Based on a novel by Patricia Highsmith, the plot to Strangers On A Train is delightfully straightforward and quickly revealed.
Professional tennis player Guy Haines (Farley Granger) meets playboy Bruno Antony (Robert Walker) on a train and their idle conversation eventually turns to the subject of murder (doesn’t it always?).
Guy would like to get rid of his estranged wife (their marital problems have been well reported in the press) and Bruno wants someone to murder his domineering father.
They agree (hypothetically) that performing each other’s murder would be a good plan, as – with prior knowledge of the crime – both could establish an airtight alibi and never be linked to the crime.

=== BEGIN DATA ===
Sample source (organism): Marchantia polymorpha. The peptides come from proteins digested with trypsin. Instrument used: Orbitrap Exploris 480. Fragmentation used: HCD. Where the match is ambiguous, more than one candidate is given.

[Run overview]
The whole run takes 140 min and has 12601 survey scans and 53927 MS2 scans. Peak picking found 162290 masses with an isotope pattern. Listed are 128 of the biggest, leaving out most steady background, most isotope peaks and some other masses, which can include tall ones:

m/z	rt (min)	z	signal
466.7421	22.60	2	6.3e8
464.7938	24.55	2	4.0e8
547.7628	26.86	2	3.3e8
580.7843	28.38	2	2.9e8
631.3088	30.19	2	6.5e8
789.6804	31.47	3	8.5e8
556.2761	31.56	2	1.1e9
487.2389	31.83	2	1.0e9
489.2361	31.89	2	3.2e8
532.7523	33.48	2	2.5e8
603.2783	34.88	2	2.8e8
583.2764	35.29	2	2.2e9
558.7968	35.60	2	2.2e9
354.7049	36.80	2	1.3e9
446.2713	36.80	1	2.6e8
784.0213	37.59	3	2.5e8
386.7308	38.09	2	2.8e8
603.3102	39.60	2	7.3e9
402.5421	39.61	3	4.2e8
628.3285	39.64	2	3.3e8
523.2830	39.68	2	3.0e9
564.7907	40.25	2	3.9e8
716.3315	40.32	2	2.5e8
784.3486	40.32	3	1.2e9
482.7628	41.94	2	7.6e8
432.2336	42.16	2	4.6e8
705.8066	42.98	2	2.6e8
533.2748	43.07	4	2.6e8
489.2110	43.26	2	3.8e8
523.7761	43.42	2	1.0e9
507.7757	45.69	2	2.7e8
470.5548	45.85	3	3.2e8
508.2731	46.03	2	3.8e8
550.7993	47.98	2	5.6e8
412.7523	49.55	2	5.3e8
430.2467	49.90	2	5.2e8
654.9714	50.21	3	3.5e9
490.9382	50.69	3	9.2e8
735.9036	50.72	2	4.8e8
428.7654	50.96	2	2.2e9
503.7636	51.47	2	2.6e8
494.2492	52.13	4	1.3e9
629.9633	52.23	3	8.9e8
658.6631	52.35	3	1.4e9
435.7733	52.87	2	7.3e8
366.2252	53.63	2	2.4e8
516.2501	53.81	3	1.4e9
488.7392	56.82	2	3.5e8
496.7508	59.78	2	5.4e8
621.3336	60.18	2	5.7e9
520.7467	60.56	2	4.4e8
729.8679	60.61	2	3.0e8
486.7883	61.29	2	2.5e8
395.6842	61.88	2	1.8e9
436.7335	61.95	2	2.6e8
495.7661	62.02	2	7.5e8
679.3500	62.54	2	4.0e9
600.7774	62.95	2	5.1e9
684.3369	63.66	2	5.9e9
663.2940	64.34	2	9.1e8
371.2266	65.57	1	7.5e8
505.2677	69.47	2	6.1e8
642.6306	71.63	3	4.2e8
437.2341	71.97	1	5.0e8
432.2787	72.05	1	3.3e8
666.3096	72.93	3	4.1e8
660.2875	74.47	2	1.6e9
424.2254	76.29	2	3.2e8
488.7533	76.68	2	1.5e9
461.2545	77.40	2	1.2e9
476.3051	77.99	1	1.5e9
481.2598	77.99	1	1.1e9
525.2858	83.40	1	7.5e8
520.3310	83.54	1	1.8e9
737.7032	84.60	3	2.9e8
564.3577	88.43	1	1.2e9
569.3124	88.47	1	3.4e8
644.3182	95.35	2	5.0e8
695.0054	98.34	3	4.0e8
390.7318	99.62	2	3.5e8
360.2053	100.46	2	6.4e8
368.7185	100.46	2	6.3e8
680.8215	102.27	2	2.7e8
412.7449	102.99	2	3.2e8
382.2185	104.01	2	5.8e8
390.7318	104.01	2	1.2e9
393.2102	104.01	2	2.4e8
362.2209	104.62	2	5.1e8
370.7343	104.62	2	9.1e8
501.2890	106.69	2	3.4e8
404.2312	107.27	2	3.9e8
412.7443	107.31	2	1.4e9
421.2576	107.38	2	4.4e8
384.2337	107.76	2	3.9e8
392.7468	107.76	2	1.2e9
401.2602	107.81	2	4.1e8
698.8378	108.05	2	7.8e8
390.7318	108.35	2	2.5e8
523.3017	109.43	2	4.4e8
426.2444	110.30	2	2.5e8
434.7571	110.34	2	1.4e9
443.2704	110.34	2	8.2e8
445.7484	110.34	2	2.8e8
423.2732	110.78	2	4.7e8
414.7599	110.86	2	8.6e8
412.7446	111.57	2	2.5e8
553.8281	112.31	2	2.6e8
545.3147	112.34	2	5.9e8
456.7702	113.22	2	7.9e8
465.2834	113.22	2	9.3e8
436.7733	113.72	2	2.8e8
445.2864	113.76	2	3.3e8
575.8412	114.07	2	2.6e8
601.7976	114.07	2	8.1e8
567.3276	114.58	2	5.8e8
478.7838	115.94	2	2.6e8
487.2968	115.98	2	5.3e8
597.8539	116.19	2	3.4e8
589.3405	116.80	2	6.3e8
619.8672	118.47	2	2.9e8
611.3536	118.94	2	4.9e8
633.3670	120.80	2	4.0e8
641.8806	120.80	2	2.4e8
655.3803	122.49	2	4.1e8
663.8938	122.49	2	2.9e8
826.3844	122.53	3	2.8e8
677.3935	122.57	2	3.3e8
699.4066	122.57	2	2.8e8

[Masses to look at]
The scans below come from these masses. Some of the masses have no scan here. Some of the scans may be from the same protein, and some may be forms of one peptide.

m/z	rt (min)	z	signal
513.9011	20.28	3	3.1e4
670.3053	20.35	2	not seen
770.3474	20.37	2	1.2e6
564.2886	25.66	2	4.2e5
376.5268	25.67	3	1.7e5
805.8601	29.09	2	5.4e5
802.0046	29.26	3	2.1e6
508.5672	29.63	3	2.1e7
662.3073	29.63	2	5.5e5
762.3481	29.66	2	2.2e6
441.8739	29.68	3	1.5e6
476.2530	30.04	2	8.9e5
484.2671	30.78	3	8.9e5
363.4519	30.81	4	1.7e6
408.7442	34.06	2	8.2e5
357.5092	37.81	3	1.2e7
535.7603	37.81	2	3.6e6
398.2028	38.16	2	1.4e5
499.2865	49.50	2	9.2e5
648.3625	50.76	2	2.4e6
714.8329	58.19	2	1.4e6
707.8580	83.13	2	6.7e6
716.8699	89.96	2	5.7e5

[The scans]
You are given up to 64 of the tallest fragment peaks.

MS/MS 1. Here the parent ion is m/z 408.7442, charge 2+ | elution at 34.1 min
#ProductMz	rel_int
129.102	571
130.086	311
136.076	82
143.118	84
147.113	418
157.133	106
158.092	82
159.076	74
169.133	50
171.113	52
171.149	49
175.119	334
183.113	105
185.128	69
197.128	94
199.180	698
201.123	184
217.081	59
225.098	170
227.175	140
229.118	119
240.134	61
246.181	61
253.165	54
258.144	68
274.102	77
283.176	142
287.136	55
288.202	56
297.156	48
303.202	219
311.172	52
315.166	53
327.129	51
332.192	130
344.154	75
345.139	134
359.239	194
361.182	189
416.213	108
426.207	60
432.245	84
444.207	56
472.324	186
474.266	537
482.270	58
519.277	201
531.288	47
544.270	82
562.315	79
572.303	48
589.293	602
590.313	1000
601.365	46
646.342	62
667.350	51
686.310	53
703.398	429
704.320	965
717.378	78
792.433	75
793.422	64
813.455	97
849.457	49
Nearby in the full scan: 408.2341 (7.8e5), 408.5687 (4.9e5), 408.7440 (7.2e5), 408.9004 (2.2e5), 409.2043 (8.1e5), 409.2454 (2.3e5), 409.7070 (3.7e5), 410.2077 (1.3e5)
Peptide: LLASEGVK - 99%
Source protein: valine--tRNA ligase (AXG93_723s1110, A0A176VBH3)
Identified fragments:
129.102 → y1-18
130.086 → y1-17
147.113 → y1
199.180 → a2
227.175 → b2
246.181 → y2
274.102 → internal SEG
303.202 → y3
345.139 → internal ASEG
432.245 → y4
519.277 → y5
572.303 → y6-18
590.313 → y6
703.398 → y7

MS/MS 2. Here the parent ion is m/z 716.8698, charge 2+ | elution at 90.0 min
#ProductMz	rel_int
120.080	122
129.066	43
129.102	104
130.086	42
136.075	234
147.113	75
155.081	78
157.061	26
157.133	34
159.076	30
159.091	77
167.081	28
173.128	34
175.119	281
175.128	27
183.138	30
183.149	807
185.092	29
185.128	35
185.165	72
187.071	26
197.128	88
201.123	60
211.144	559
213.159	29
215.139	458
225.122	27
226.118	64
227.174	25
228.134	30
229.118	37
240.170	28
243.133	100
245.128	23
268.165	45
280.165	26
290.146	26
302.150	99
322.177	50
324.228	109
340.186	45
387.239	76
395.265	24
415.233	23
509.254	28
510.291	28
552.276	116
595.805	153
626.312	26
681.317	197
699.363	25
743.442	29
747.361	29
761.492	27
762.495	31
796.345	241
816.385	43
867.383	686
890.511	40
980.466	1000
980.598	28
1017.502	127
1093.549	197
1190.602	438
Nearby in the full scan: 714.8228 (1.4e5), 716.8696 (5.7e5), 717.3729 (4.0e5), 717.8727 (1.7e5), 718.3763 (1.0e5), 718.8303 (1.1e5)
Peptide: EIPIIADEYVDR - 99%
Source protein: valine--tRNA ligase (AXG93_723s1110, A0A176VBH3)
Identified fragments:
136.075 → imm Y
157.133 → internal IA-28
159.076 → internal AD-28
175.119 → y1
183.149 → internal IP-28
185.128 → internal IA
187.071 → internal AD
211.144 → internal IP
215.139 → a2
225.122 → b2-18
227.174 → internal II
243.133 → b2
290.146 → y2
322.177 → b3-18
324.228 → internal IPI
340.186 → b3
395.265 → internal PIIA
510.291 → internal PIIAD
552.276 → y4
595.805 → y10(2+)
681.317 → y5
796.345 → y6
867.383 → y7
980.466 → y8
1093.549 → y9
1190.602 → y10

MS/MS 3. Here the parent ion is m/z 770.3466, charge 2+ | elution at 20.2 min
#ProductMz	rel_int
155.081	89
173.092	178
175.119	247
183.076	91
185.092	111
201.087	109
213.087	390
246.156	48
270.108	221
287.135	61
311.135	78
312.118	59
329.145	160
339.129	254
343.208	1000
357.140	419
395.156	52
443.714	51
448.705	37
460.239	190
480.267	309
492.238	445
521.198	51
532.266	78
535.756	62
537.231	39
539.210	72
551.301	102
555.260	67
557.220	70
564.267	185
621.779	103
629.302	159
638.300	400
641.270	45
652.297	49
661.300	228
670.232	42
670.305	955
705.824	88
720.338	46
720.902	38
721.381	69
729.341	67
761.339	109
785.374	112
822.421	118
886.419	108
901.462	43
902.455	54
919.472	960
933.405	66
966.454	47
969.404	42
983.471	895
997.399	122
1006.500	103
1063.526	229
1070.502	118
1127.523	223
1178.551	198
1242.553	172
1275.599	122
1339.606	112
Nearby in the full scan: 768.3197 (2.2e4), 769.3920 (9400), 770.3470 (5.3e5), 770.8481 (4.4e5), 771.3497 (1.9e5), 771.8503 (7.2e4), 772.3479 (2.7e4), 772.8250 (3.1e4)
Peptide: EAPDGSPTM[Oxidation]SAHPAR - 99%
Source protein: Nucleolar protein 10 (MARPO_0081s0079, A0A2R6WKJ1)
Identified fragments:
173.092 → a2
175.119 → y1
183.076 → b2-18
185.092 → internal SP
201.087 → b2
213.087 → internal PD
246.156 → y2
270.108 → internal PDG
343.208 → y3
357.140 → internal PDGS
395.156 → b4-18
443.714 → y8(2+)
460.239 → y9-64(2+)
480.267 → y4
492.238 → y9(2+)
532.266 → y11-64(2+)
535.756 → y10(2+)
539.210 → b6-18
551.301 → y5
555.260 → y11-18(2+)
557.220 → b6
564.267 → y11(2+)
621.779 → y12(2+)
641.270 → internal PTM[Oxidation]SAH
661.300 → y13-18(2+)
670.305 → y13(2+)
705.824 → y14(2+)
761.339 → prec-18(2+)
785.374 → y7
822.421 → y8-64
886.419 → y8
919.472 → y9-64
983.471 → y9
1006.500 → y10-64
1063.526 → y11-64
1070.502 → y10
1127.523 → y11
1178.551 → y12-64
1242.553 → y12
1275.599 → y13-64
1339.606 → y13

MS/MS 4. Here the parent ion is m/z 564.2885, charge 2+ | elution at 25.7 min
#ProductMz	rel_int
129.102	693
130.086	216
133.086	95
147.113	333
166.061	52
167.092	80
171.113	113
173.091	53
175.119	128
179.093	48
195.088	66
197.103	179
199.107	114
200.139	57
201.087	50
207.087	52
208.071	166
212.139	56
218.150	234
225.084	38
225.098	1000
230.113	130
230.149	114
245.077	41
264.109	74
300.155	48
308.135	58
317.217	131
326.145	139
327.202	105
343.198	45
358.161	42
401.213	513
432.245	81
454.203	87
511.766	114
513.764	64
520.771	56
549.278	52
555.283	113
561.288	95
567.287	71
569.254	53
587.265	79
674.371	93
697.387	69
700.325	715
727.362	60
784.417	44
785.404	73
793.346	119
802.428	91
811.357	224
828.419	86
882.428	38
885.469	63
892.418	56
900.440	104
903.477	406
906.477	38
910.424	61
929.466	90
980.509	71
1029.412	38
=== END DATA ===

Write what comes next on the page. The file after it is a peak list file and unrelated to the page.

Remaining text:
The trouble is . . . Guy is just kidding but Bruno isn’t and he murders Guy’s wife. He then shadows Guy trying to force him to fulfil his side of their “agreement”.
Walker is a splendid villain – smooth, creepy and amoral, and at times it is hard not to identify more with Bruno than with the weaker Guy.
Strangers On A Train is not one of Hitchcock’s masterpieces but nonetheless a gripping film with a climactic carousel scene that leaves audiences gasping. It’s a jarring finale to what is largely an internalised film about madness, blackmail, and guilt, yet Hitchcock pulls it off brilliantly.
His use of lighting and camera work is outstanding and adds to the atmosphere and suspense. In particular, Bruno’s un-moving face in a sea of tennis spectators, all turning their heads back and forth in unison is wonderful, as is the reflection of the murder in his victim’s glasses.
Leo G. Carroll
Miriam Joyce Haines
Police Captain Turley
Howard St. John
Detective Leslie Hennessey